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How Resilient Design Can Save Coastal Communities
Hallie Busta / ARCHITECT / August 26, 2013
Boston civic and industry leaders outline design strategies for protecting coastal urban centers from severe weather damage.
Rising sea levels and stronger storms have garnered national attention as some of the more visible effects of climate change. Their increasing frequency is testing the mettle of coastal built environments, requiring architects and building owners to think twice about how they’re integrating resilient design practices. A new report for the Boston Society of Architects and the Boston Foundation for Architecture, commissioned by the city of Boston and the Boston Green Ribbon Commission—which comprises local industry, civic, and academic leaders helping to fulfill the city’s environmental sustainability goals—highlights best practices for architects and designers working in coastal urban areas. The report was prepared by the environmental analytics firm Linnean Solutions, the environmental research group the Built Environment Coalition, both based in Boston, and the Resilient Design Institute, in Brattleboro, Vt.
Released Aug. 7, the 117-page report titled “Building Resilience in Boston: Best Practices for Climate Change Adaptation and Resilience for Existing Buildings” aims the spotlight at Boston’s population and built environment and, specifically, their vulnerabilities such as variations in the age and construction of the city’s building stock and the populous communities built on infill land and in other low-lying areas (see map below). The report concludes with a list of design strategies to buffer these susceptible zones from the effects of climate change, pulling best practices from New York’s PlaNYC program, launched in 2007 to develop and implement infrastructure changes in the face of New York City’s rising population and climate change, as well as London’s and Toronto’s extensive storm-response strategies. The advice can be an invaluable resource or refresher for architects and designers working in North American coastal metropolitan areas from Vancouver, British Columbia, to Miami.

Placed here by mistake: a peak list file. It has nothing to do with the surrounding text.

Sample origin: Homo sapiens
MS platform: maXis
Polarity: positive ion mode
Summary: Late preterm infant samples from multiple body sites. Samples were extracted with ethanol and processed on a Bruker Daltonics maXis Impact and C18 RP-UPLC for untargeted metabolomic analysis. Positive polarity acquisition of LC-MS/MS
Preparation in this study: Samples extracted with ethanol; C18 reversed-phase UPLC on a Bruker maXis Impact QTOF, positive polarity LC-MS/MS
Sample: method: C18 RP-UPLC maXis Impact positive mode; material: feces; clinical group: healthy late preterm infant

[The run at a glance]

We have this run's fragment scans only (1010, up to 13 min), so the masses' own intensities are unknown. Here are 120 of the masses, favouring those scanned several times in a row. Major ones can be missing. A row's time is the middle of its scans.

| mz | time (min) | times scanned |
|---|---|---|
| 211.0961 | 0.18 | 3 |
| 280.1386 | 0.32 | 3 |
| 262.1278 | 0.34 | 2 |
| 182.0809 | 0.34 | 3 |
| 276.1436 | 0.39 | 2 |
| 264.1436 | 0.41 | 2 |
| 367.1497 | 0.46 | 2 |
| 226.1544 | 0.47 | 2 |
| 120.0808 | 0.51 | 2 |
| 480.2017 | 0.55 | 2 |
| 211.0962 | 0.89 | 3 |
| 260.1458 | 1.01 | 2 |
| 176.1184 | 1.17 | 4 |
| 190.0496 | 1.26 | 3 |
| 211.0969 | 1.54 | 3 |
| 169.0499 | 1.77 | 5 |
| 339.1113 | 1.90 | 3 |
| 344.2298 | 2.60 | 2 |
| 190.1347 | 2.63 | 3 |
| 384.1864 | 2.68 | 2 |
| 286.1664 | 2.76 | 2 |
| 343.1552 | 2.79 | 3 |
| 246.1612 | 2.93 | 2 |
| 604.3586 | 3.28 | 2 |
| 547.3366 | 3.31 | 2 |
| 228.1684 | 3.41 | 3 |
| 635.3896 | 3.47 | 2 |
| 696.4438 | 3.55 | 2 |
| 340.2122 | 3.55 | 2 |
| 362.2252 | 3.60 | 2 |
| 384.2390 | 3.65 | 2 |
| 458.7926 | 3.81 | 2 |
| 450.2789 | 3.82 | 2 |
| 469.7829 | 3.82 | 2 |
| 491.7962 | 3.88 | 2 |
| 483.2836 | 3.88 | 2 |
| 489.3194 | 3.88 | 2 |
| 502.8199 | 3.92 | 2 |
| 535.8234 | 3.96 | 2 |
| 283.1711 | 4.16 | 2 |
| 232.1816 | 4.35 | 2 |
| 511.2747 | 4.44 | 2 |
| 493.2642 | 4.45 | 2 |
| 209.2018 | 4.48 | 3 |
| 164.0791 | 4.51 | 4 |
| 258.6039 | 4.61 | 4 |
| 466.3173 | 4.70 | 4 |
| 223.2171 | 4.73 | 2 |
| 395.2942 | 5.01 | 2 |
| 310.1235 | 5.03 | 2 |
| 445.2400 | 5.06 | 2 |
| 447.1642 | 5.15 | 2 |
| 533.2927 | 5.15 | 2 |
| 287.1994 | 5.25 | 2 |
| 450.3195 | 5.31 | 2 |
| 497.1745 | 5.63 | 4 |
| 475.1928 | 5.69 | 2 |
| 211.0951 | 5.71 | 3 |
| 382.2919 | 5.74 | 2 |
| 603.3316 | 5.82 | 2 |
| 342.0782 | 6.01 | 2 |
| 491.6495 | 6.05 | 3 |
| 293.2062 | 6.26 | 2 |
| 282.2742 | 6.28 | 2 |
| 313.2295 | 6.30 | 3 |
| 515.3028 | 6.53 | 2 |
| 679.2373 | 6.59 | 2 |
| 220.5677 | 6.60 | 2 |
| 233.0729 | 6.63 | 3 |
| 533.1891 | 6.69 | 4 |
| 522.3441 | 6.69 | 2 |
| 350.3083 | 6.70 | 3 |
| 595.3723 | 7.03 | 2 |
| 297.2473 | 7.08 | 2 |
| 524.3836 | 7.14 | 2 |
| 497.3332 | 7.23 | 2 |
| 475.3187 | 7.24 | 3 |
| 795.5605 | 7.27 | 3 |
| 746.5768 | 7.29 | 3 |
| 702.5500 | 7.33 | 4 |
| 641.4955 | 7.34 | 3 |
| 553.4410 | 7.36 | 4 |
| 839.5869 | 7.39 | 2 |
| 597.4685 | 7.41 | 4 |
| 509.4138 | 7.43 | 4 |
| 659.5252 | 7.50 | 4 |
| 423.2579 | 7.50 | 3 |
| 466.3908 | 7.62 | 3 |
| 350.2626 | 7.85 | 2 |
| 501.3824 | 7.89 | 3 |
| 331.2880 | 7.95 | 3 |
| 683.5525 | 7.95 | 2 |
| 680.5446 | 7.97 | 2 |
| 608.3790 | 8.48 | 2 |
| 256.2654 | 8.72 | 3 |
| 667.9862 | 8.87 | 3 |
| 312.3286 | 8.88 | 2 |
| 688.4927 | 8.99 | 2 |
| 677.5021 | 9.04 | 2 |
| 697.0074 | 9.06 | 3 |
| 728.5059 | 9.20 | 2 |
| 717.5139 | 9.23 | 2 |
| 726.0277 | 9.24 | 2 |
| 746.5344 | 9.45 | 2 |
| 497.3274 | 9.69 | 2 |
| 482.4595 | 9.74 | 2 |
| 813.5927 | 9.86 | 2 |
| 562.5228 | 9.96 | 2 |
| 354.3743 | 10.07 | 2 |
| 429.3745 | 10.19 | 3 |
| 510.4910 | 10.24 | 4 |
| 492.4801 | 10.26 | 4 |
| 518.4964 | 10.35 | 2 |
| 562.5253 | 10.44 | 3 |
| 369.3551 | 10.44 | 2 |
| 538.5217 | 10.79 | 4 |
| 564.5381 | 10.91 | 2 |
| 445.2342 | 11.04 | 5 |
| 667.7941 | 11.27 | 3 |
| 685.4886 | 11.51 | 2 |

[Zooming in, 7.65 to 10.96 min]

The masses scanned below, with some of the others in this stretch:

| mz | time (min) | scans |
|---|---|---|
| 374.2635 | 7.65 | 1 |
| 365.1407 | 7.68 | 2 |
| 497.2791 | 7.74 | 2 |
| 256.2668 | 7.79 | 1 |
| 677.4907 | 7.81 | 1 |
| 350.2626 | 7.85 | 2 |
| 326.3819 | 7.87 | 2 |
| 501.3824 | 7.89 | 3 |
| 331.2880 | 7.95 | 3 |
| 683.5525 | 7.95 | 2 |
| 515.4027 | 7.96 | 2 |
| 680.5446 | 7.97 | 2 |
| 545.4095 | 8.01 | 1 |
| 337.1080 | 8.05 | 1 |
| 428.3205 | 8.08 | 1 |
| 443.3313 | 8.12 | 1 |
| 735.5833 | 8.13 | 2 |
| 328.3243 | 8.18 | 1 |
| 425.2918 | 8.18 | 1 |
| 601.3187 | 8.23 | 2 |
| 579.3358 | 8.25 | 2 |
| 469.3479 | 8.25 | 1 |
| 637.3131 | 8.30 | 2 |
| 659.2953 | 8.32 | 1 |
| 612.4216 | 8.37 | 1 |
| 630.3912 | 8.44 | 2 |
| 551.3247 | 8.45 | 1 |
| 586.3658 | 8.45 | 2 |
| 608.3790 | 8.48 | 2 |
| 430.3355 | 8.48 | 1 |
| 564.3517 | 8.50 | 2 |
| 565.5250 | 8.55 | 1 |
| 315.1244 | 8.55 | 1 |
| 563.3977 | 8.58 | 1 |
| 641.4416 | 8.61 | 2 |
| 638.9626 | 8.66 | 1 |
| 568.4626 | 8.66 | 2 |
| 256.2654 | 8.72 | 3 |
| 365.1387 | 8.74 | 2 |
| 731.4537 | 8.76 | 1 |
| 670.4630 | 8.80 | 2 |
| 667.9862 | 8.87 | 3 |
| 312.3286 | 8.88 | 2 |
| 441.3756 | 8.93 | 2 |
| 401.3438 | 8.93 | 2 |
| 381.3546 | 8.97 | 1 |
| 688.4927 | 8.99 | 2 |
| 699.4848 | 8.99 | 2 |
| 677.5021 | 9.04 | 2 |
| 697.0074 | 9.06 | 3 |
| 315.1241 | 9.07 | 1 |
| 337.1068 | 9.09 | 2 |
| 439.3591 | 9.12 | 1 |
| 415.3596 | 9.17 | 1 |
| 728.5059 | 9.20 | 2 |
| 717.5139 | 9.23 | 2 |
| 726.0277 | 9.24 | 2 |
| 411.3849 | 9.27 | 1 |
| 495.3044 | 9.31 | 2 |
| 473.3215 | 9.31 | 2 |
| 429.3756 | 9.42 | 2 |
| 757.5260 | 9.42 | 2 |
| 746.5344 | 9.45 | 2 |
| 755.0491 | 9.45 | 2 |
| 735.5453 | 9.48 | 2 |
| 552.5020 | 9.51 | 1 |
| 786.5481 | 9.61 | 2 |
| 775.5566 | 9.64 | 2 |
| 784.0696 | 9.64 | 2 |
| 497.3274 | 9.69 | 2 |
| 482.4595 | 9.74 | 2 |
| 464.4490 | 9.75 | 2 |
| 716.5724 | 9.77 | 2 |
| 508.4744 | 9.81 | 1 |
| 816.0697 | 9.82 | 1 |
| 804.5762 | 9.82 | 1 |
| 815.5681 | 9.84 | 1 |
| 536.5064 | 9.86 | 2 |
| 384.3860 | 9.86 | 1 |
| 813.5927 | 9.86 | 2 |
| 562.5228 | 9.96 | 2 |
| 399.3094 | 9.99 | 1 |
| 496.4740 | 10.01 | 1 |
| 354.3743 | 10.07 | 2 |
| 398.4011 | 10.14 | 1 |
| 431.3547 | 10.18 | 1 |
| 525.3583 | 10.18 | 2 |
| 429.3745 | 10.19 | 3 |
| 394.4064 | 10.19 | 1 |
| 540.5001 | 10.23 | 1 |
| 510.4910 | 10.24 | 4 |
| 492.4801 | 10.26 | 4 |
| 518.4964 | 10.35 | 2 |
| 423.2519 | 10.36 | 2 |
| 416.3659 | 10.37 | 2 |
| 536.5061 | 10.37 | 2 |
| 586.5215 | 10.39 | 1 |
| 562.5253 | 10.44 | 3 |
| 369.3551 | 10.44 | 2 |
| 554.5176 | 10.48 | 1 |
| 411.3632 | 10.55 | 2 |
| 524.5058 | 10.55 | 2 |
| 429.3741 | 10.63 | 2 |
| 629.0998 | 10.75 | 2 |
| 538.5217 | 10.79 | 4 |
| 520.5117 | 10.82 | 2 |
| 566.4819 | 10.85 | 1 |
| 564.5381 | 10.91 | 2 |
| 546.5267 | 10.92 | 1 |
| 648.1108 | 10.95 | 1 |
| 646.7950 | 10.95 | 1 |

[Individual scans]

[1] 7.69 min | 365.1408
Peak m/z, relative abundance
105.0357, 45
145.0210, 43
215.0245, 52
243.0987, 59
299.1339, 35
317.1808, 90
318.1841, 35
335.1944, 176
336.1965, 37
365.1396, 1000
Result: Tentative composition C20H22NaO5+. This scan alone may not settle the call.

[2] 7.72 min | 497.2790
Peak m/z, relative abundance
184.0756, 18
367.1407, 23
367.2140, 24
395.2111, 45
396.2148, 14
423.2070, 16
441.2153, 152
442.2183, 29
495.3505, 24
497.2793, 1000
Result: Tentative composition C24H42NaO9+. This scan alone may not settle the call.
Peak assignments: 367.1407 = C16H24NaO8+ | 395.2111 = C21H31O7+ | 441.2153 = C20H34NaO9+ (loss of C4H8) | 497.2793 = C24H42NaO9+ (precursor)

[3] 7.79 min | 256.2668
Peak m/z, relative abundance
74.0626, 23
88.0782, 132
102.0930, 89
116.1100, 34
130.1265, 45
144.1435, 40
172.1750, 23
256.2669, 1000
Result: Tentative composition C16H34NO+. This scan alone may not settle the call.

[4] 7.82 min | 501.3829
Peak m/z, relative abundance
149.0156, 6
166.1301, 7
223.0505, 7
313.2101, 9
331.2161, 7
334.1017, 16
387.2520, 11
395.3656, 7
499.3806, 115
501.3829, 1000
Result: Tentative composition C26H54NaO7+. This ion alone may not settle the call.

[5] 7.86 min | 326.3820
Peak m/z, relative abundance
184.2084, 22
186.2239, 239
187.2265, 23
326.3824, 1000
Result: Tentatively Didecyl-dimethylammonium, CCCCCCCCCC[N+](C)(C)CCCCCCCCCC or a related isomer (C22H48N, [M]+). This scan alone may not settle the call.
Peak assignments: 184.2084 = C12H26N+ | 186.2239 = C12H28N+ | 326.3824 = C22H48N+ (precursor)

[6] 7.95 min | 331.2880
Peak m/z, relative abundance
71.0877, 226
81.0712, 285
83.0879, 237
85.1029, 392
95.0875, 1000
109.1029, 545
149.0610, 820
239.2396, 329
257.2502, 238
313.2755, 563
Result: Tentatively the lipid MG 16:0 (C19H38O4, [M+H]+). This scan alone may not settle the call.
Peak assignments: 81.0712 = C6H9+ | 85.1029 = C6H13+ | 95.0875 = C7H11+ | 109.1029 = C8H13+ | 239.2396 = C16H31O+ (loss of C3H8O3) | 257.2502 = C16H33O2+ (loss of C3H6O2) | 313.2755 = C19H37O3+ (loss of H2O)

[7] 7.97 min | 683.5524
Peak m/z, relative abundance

Boston is a good example of a city whose structural pedigree, population density—it’s the fifth largest metropolitan area in the U.S.—and low-lying geography make it uniquely vulnerable to Mother Nature. Its historical roots are partly to blame. The port town was settled in 1625 on a small peninsula connected to the rest of North America by an isthmus. During the early 19th century, the city began rapidly expanding its land mass through infill. Now covering 48 square miles and hosting a population of 626,000, the city rests 46 feet above sea level with the areas created by landfill—including its Back Bay and South End neighborhoods—among its lowest points.